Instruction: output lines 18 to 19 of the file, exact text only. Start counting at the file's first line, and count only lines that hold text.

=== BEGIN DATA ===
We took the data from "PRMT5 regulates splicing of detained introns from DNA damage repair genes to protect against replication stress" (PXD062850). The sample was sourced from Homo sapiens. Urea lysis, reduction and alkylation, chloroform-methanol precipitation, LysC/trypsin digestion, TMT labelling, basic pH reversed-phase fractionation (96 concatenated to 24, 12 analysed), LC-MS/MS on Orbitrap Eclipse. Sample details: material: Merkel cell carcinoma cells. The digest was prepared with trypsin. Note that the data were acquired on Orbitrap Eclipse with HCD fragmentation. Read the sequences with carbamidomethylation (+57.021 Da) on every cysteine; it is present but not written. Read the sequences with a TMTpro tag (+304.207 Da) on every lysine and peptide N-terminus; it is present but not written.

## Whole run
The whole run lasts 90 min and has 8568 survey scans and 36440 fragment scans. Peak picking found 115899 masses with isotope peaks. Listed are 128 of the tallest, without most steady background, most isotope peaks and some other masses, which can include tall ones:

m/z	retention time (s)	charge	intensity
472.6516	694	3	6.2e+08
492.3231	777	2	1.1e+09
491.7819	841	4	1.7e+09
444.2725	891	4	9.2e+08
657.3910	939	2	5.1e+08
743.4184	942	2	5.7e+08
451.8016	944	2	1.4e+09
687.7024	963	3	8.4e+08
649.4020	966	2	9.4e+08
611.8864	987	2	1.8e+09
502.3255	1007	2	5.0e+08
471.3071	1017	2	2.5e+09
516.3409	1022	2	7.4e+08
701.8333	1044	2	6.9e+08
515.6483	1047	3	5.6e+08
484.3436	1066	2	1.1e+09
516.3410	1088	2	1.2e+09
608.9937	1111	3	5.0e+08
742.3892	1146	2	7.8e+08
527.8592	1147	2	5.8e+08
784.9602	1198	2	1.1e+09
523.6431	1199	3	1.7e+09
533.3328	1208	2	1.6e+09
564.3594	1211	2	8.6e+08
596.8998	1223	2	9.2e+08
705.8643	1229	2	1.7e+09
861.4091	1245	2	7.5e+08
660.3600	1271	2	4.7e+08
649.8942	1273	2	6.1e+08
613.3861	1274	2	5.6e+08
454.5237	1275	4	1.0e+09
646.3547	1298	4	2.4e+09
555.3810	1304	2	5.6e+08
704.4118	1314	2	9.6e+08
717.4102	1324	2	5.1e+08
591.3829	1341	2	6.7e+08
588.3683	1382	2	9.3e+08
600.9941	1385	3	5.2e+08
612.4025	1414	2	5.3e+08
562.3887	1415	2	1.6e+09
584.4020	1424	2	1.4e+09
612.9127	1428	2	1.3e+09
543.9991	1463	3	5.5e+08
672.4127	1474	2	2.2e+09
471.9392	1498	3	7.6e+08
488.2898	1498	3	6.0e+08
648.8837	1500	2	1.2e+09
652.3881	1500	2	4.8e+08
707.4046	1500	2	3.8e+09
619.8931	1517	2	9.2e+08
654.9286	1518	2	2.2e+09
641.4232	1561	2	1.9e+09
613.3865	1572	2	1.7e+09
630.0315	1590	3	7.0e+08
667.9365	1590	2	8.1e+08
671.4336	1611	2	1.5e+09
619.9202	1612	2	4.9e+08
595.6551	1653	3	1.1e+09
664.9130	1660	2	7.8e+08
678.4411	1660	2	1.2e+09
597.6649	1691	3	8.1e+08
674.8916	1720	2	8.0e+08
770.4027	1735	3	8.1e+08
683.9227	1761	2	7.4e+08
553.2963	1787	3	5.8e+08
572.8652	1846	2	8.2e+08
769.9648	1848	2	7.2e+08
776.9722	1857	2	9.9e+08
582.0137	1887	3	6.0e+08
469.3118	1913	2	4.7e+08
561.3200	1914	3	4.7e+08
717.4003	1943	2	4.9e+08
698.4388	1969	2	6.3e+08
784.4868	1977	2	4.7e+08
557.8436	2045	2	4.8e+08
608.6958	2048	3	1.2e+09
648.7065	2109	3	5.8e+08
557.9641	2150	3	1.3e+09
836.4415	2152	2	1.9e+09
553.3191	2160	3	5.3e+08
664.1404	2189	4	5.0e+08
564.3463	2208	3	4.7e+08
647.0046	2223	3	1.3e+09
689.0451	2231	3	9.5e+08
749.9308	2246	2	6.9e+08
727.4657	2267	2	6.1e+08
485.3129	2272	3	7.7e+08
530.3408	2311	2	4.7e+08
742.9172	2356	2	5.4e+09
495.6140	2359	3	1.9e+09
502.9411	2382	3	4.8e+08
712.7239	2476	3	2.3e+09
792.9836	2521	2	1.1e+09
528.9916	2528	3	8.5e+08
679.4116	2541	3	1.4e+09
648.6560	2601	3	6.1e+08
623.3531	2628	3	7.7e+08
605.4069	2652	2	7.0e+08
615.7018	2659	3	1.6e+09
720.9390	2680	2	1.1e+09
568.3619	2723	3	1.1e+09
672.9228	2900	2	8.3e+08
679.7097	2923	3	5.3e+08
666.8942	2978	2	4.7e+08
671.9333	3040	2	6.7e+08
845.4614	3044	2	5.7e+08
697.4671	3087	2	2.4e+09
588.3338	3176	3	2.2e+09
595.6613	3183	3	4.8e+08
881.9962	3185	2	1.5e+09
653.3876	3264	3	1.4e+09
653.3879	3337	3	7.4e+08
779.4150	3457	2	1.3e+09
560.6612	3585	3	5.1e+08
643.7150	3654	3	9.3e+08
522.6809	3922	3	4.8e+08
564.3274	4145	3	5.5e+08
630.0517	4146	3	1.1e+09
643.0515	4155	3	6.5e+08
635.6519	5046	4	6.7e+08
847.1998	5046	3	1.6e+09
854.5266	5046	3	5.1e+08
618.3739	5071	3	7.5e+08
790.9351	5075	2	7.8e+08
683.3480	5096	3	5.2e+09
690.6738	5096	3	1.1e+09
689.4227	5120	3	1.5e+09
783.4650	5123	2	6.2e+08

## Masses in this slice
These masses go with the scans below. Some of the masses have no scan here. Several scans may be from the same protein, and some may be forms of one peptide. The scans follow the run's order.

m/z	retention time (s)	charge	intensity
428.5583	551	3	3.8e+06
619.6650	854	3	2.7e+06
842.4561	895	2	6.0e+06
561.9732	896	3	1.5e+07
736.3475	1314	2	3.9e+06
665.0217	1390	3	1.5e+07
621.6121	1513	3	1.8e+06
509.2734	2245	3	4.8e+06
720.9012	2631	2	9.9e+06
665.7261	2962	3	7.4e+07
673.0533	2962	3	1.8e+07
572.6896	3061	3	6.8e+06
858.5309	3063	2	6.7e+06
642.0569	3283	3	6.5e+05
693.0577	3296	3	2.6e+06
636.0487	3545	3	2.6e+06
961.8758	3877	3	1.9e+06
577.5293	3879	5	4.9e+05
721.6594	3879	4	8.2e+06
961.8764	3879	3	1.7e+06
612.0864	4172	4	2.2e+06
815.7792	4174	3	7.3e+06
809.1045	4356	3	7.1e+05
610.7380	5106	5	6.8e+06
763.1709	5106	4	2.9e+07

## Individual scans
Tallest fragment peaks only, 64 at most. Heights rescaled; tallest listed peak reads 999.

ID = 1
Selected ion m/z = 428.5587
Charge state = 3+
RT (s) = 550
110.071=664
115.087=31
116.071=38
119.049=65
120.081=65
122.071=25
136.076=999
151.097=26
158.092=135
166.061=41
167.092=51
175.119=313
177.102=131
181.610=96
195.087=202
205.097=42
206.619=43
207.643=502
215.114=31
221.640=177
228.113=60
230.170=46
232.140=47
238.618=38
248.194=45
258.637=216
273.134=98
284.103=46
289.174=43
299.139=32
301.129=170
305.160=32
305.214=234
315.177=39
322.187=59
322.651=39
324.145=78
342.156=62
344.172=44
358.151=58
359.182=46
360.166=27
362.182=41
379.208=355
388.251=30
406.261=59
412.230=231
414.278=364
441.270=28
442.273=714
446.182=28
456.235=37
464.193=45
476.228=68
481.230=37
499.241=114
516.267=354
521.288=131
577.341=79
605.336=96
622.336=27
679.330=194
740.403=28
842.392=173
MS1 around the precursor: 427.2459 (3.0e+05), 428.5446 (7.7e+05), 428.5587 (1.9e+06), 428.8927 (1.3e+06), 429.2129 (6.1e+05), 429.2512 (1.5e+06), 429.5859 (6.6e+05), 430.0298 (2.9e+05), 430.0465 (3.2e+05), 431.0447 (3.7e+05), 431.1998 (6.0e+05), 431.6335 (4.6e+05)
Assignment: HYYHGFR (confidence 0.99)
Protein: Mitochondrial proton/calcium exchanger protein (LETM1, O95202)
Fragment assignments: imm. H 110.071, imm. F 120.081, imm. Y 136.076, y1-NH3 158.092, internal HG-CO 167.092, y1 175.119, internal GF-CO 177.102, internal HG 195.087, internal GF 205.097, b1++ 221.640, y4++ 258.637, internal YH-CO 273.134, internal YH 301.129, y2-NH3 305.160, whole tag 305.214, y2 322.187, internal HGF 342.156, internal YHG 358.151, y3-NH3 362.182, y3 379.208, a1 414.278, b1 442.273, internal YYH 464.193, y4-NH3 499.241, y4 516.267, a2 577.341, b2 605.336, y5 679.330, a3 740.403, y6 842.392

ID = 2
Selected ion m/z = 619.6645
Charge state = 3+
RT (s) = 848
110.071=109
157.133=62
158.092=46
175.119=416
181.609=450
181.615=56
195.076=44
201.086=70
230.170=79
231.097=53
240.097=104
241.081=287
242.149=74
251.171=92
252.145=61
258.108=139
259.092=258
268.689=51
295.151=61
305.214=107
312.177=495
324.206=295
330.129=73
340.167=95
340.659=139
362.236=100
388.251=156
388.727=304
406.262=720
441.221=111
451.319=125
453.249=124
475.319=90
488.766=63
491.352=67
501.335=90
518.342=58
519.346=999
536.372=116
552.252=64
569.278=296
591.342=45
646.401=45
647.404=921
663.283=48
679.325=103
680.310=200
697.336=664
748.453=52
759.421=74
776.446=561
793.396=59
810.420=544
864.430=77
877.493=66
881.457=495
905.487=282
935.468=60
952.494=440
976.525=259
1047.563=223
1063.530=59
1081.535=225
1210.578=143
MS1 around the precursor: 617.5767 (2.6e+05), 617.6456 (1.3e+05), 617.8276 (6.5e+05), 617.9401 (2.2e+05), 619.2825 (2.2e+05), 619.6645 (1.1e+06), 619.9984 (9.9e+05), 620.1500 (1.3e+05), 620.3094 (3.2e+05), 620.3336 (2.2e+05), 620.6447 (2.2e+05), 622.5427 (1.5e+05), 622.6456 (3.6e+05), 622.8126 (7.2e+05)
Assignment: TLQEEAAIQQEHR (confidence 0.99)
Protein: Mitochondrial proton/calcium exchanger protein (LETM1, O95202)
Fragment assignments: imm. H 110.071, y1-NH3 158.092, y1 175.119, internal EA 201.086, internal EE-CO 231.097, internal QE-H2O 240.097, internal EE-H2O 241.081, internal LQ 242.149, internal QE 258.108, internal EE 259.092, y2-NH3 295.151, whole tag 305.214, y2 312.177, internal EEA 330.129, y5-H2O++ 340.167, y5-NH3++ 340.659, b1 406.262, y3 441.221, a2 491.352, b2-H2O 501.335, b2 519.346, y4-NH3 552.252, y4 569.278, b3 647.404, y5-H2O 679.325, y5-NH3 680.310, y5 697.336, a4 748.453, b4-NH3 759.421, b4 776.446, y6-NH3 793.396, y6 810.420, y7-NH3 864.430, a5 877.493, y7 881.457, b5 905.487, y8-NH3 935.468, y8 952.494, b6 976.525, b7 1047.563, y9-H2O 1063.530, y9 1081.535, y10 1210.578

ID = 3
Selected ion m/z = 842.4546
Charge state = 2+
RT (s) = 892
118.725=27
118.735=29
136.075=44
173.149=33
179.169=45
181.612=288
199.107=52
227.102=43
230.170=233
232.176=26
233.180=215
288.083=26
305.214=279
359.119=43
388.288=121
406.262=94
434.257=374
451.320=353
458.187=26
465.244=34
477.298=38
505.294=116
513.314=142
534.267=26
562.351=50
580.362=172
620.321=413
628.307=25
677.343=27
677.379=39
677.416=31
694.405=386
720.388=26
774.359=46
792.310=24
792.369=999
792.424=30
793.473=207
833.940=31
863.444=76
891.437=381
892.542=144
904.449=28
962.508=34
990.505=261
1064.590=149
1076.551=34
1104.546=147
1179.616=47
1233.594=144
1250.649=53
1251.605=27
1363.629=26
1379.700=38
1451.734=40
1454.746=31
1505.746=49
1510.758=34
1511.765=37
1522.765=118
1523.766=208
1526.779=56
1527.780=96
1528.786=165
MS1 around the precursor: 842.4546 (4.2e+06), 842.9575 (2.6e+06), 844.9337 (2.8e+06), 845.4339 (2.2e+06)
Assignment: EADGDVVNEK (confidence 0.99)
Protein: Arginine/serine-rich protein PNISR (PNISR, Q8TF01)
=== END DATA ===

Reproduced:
701.8333	1044	2	6.9e+08
515.6483	1047	3	5.6e+08